Thursday, 21 March 2019

Hanging up my wheels. Thanks... and farewell.

I’m not certain exactly when I fell in love with cycling. Probably somewhere around the age of 7. Since then, I’ve never been far from a bike. Even after losing my leg at the age of 21 I kept on riding, even just for fun.

In 2008 I had the privilege of briefly working for British Cycling and was exposed to their World-Class paracycling program. And watched as their riders won medal after medal in the 2008 Paralympic Games. It was then that I became inspired to get into the sport myself.

In 2010 I joined the Irish Paracycling Team. I was brought along to a week-long training camp in Newport on the track and did my first ever track races at the end of the week. And from there the journey began.

By the end of 2011 I had progressed rapidly up through the ranks and won my first World Championship title on the road time trial.  And followed it up a few months later with another title in the Individual Pursuit on the track in 2012.  These are perhaps my 2 greatest and favourite achievements.

Along the way there have been many ups and downs. The pain of losing a medal in London 2012 by a mere 1/10thof a second and the joy of a silver medal in Rio 2016. The disappointment of suffering a puncture 42 minutes into an Hour Record attempt – and the satisfaction of smashing the record a year later.

I’ve won multiple National titles, over a dozen World Cup medals, 5 World Championship medals, a Paralympic medal and achieved a world record. It’s been a prosperous career.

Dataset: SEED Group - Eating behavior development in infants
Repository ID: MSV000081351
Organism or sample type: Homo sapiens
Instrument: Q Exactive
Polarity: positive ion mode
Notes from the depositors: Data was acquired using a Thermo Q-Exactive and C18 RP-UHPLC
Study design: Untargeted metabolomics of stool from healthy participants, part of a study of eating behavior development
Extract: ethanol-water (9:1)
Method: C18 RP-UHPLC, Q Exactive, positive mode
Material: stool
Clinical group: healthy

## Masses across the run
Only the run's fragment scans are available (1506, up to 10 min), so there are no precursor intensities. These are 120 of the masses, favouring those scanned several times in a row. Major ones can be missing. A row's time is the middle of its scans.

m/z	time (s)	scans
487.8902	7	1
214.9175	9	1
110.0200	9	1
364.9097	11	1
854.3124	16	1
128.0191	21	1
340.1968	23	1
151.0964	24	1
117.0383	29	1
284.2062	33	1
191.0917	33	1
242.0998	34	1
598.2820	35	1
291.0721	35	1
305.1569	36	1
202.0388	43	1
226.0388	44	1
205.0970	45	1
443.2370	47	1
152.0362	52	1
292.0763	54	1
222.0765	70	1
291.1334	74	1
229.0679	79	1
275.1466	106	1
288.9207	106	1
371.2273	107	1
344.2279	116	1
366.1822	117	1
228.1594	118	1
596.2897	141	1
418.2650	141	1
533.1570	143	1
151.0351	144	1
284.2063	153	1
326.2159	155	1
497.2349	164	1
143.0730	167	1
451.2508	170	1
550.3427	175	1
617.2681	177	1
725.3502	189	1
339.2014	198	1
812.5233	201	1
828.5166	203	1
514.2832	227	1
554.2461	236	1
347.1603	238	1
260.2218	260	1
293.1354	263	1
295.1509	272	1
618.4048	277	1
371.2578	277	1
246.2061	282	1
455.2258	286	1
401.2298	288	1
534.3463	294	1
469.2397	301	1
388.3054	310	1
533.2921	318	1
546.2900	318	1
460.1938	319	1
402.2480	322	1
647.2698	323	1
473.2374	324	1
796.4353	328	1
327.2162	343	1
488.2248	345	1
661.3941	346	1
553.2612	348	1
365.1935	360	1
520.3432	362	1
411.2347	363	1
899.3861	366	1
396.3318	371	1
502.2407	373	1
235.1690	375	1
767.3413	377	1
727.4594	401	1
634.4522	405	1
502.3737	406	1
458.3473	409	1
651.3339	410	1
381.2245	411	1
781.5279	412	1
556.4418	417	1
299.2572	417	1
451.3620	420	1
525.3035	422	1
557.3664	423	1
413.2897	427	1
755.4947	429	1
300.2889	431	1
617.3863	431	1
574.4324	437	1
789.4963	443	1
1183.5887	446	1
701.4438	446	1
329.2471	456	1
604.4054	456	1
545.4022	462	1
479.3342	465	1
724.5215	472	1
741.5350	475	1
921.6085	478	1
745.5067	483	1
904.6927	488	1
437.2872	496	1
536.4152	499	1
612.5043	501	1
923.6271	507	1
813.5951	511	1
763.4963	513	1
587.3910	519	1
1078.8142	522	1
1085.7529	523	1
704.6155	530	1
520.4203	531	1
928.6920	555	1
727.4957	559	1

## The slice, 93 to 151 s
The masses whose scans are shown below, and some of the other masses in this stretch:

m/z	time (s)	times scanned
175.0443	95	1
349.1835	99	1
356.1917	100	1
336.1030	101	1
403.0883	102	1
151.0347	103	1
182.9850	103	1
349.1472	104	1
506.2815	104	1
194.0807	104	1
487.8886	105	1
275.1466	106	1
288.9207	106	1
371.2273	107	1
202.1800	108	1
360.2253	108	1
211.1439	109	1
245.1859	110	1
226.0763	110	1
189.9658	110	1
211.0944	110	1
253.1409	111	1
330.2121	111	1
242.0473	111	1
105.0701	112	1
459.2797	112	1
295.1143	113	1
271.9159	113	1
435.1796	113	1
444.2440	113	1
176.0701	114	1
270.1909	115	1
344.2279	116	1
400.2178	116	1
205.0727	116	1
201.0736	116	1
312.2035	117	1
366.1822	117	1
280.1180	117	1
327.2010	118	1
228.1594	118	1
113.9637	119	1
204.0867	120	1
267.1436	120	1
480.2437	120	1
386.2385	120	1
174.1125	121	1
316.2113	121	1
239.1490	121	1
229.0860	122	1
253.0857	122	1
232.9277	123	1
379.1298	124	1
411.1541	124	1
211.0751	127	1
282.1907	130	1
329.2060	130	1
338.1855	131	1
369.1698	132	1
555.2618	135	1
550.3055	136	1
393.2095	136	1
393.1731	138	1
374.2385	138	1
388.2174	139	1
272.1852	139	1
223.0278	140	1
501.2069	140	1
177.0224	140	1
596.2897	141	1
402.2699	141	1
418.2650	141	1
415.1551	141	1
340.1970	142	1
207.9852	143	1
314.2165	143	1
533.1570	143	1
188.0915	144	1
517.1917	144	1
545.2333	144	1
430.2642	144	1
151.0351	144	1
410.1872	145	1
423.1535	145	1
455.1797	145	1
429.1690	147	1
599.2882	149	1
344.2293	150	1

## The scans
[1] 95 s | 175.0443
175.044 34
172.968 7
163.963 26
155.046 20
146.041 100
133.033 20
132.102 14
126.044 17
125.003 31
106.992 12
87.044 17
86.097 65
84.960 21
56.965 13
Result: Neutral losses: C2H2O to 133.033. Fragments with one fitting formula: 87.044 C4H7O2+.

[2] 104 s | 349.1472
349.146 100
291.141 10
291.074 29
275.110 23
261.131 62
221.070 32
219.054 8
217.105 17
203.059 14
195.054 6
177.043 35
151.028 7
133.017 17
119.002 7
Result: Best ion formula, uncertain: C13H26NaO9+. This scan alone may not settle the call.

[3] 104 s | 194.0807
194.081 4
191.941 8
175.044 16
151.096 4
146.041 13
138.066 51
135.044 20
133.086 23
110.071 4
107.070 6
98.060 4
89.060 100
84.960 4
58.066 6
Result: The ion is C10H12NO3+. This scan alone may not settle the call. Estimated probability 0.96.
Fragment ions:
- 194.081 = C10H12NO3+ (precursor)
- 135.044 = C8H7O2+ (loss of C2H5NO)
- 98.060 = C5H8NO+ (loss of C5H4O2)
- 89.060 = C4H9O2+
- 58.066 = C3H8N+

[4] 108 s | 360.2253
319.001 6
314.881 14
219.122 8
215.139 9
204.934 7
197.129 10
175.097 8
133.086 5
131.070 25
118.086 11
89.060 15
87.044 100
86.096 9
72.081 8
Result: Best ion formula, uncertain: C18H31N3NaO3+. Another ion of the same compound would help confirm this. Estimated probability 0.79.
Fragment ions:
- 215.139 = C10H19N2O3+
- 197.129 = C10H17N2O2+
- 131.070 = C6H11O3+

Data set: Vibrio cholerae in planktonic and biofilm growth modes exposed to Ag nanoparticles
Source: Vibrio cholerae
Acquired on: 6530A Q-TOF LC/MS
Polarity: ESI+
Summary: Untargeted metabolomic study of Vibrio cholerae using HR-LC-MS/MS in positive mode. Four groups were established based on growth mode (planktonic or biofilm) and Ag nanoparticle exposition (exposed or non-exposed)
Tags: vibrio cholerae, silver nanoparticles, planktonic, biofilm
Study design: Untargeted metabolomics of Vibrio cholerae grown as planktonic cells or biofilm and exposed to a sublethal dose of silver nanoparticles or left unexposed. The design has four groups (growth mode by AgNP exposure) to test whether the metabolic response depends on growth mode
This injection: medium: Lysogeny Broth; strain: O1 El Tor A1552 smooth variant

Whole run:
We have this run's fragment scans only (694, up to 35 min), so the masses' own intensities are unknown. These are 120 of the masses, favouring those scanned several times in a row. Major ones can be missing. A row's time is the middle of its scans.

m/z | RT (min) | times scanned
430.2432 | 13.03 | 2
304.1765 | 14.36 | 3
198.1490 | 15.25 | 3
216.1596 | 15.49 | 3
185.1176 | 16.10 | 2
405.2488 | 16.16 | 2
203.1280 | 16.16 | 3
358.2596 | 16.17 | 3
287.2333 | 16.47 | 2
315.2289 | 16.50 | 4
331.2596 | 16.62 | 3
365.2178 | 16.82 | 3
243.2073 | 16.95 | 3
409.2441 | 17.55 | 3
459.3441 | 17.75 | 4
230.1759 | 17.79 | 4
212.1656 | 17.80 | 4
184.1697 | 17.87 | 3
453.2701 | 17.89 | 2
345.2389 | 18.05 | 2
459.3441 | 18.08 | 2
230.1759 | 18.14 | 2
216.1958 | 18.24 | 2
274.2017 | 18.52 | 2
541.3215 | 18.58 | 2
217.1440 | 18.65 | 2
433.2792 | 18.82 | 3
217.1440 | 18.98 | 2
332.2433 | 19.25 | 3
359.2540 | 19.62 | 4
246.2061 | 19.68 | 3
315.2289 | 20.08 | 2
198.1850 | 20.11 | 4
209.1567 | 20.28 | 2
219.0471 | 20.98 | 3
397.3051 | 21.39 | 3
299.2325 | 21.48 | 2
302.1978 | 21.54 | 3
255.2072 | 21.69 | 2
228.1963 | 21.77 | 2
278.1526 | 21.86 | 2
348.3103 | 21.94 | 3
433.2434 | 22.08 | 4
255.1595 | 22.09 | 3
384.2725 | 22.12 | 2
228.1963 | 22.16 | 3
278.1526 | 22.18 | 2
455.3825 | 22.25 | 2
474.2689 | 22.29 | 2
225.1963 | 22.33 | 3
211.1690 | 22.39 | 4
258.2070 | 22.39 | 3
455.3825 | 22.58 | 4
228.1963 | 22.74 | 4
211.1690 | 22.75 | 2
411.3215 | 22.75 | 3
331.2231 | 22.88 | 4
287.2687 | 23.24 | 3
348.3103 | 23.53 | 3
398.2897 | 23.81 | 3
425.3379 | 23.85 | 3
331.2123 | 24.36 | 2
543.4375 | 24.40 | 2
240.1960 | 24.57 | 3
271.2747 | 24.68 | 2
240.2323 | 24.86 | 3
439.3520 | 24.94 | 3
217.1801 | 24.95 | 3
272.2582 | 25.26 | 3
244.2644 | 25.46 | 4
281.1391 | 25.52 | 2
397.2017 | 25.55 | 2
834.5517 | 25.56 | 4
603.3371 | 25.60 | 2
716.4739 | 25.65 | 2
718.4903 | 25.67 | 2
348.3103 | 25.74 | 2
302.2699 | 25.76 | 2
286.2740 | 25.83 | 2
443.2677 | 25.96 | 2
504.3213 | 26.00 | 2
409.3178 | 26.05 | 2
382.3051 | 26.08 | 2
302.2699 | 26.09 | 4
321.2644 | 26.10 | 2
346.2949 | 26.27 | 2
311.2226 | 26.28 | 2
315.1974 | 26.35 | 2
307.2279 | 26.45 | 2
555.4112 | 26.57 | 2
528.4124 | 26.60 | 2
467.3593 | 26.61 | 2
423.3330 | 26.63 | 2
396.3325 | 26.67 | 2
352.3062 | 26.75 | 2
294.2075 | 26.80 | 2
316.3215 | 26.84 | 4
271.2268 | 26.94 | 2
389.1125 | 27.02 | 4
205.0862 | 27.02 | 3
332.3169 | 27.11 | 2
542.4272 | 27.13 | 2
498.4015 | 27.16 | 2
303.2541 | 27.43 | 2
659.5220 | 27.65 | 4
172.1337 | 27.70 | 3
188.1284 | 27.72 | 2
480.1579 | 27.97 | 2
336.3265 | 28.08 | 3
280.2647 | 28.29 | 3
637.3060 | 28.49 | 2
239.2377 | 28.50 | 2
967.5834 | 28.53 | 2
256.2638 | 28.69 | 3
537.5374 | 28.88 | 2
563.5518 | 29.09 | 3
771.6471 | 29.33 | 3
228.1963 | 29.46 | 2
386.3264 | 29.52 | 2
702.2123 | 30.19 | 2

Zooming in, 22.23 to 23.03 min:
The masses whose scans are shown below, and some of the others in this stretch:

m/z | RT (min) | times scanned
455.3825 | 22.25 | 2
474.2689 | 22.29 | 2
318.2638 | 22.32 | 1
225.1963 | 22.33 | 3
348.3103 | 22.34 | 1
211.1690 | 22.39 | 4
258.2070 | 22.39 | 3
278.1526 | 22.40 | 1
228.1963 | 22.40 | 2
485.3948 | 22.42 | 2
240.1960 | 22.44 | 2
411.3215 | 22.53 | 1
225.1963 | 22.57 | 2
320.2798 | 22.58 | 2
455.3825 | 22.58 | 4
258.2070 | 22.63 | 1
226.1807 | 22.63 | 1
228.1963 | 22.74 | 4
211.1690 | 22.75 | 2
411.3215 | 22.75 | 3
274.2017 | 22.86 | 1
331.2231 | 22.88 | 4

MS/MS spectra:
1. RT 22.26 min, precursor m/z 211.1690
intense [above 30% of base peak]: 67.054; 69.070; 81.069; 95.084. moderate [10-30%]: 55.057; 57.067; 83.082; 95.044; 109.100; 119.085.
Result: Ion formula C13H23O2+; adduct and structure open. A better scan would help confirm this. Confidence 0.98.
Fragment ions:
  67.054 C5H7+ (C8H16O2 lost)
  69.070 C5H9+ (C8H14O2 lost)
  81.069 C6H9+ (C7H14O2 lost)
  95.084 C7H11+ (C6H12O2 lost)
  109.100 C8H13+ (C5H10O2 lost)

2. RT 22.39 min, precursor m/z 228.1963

I had hoped to carry on and try to qualify for Tokyo 2020. Up until the end of 2017, things were progressing well. However, as I entered the 2018 season, I began to notice changes in my balance, coordination and general mobility. Walking became much harder and my cycling took a big hit. I had a big drop off in my power output which lead me to seek medical advice.

I discovered that I was building up fluid inside my spinal cord which was causing these issues. The only cure for the problem is surgery, and it’s complicated at best. I have tried to train to overcome the deficit but it’s clear that it affects me far too much.

After racing the World Championships in the Netherlands on the track, it was obvious that I am no longer able to compete against the best in the world ()certainly on the track) My best simply isn’t good enough any more. And with no funding and an inability to raise further funds even through things like crowdfunding, it was clear that it is foolish to try and carry on and see if my time trial skills were still at a competitive level. I have literally poured every last penny I have and every last ounce of energy into trying to succeed. I am broken both physically and financially.

So with immediate effect – I am announcing my full retirement from competitive cycling.

There are a many people that I would like to thank and shine a spotlight on. First –to my coaches Neill Delahaye and Kyleigh Manners. Neill has been my National team coach for many years. He’s been there through all my successes since 2013 and guided me to my Paralympic medal. Without him I never would have made it this far.

Kyleigh Manners (the man behind 42 Degrees Coaching) has been like a big brother to me this past year. When I needed a change and to re-invigorate my love of cycling, he offered to help me out. His training plans are hard, but designed to get the most of a rider. He helped get me a second chance – and for that I am eternally grateful. These two individuals managed to squeeze every last drop of talent I had left out of me.

To the national bodies of Cycling Ireland and Paralympics Ireland, and to Sport Ireland I also send my heartfelt thanks. Without their support, the sporting life of a Paralympic athlete would not exist.

A few other notable mentions from me: Xavier Disley at Aerocoach and Blake Pond at NoPinz. These two people are almost solely responsible for my success as a time trialist. The gains I made from an aerodynamic point of view, both from my position on the bike, and from the manufacture of aero clothing kept me competitive even when my power output could not match up to that of my competitors.